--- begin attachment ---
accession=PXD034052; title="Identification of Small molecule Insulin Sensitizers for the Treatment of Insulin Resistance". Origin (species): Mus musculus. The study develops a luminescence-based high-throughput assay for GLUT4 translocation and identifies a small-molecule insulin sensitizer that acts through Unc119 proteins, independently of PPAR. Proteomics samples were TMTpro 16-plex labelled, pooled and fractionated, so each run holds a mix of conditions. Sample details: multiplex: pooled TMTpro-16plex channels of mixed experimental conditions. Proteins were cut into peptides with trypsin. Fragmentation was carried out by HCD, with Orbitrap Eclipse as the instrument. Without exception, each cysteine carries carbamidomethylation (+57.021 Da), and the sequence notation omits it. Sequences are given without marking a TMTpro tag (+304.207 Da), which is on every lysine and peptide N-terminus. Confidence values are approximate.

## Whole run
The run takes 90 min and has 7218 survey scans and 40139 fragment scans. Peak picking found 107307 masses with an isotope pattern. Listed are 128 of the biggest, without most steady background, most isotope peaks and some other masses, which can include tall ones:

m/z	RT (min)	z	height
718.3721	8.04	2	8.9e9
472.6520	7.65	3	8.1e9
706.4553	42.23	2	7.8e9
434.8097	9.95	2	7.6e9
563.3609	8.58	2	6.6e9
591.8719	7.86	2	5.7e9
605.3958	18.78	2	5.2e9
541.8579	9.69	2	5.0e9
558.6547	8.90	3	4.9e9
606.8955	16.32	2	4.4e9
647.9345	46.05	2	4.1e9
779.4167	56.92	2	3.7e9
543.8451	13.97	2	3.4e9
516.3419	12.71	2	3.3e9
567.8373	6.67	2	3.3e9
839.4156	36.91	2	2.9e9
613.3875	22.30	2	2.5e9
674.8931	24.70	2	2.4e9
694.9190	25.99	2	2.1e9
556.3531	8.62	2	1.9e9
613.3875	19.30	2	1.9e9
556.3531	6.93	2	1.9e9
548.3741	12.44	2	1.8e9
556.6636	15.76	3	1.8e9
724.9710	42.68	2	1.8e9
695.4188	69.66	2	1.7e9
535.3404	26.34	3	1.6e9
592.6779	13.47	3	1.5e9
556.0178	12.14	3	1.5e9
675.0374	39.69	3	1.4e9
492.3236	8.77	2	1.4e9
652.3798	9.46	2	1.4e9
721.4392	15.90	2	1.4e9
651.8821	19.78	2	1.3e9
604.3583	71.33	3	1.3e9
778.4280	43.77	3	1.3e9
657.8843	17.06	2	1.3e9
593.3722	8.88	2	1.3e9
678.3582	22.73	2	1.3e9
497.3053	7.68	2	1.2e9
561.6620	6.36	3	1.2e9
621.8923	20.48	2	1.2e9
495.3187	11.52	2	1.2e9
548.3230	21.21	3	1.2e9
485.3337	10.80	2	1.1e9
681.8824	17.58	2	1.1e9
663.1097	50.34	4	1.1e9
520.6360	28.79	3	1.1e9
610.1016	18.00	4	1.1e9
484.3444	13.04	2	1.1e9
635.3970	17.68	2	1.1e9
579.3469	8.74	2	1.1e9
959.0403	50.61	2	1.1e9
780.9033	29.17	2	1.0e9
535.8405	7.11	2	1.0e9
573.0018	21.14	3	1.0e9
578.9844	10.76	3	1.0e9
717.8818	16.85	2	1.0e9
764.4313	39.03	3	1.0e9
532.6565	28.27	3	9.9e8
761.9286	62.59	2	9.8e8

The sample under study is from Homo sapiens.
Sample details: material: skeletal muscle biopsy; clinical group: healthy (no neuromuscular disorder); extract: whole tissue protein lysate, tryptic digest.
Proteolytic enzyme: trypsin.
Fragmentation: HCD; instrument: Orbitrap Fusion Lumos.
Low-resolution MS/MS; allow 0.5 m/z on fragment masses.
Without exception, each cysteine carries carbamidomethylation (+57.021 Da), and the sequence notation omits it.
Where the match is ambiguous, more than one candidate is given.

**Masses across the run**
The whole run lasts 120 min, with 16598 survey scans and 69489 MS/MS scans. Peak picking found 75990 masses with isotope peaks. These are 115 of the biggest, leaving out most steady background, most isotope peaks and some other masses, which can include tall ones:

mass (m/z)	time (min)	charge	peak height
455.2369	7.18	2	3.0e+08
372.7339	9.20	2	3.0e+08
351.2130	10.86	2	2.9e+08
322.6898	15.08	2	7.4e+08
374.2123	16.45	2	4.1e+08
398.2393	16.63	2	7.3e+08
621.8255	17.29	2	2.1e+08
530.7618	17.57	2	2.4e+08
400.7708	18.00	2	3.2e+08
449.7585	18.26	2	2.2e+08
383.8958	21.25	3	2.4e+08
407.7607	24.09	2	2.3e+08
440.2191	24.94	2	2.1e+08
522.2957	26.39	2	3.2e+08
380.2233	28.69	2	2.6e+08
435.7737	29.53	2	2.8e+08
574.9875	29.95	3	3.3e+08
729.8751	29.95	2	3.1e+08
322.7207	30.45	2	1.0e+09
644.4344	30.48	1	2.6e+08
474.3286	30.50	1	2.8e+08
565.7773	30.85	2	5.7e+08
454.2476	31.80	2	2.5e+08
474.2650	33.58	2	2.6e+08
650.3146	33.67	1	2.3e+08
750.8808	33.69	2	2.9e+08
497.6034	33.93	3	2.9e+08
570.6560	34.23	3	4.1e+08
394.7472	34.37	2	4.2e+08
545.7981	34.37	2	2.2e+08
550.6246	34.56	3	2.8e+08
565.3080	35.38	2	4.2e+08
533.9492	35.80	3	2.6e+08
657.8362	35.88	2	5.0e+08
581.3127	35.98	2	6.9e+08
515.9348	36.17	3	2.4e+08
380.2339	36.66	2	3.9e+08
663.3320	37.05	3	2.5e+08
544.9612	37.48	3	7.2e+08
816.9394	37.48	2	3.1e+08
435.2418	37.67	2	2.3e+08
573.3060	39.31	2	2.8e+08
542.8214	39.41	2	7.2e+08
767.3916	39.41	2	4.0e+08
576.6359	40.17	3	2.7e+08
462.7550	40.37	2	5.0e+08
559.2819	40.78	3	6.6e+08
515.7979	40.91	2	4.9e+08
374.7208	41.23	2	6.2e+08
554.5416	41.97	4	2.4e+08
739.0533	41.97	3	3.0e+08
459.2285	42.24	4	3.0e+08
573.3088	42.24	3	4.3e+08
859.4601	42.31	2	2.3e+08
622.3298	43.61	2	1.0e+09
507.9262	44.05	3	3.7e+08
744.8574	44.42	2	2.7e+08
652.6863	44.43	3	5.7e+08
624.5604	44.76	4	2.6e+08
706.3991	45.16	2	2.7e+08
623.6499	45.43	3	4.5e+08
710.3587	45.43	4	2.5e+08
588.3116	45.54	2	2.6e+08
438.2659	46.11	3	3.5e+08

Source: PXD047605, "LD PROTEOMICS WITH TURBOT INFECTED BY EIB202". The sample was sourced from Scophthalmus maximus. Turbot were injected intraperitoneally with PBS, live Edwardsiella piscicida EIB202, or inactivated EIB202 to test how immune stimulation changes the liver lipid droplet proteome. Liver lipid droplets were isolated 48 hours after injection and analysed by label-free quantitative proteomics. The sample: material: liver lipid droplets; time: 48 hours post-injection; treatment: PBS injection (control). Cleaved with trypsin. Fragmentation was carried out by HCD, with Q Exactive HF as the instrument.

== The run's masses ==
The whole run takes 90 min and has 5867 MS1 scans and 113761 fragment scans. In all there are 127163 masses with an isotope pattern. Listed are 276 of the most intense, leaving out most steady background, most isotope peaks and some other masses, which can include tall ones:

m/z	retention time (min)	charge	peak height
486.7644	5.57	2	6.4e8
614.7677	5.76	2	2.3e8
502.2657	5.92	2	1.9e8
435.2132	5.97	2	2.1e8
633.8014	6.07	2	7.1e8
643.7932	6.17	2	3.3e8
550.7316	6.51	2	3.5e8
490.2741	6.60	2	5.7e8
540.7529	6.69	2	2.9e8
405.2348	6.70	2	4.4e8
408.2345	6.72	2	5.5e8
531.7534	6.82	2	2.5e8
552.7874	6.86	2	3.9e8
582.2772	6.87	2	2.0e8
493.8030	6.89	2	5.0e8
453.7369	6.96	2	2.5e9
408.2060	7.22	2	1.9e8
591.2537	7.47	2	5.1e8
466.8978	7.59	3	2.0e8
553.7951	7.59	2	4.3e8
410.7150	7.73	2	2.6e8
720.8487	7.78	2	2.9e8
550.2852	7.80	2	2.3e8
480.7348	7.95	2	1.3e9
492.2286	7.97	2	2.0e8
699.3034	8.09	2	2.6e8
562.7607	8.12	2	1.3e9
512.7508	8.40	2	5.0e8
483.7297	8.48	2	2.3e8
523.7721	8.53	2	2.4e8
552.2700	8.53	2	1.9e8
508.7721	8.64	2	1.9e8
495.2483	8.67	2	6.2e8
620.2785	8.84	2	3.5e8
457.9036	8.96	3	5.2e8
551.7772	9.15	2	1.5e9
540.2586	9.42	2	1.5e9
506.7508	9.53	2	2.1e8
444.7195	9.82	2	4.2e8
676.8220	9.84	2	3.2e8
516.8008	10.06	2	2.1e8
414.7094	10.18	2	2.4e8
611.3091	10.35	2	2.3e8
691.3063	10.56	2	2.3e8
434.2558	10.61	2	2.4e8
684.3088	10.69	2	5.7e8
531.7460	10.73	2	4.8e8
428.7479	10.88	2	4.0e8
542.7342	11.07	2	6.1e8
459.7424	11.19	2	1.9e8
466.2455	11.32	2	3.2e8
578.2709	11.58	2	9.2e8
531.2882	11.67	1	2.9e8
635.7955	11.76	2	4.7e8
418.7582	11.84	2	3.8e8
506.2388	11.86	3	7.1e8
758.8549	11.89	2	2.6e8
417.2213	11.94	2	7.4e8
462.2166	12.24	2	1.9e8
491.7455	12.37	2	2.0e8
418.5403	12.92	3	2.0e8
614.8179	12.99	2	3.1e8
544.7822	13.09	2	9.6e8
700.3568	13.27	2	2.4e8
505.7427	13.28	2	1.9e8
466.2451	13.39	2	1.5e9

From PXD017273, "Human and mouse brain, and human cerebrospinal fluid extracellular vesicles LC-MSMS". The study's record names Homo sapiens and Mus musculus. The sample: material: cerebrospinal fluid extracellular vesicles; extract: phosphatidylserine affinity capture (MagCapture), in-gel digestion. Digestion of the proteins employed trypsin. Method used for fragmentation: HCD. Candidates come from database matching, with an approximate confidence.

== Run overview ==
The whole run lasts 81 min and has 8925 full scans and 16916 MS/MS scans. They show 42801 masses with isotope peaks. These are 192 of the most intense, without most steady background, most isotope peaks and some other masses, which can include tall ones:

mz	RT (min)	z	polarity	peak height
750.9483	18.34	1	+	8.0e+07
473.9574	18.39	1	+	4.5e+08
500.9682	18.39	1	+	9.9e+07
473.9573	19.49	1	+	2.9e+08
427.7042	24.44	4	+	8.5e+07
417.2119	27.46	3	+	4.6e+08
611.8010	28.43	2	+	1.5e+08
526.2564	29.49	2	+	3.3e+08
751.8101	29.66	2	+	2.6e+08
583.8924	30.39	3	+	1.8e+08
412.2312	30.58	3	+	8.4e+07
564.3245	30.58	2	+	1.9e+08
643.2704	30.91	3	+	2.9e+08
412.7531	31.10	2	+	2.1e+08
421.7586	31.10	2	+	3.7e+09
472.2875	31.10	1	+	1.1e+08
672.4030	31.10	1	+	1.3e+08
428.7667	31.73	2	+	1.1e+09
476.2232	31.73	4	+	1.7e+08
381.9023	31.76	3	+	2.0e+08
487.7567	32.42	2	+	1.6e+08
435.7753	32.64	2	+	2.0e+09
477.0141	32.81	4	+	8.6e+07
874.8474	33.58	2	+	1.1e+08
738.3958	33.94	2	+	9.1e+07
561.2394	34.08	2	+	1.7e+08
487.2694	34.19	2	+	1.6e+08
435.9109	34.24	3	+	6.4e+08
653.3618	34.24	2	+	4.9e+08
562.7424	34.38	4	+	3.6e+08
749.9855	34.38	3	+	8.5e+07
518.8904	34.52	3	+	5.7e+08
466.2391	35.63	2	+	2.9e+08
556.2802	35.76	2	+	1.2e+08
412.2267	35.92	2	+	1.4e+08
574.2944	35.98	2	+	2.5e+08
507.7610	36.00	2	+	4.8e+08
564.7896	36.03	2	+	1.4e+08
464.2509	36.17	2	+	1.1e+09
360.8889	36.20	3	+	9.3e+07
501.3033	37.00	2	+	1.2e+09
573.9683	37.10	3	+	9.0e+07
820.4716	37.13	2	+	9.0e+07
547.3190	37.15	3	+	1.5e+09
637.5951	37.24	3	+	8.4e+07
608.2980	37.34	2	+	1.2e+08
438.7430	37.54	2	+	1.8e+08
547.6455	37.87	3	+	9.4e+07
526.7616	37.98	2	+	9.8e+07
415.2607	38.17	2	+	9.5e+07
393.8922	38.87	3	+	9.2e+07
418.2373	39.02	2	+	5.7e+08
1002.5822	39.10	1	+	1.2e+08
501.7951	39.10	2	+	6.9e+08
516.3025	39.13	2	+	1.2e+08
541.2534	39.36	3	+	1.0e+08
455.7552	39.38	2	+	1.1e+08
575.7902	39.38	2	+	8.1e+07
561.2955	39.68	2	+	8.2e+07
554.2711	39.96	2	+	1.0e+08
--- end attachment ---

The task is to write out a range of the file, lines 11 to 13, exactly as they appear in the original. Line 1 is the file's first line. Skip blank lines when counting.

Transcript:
605.3958	18.78	2	5.2e9
541.8579	9.69	2	5.0e9
558.6547	8.90	3	4.9e9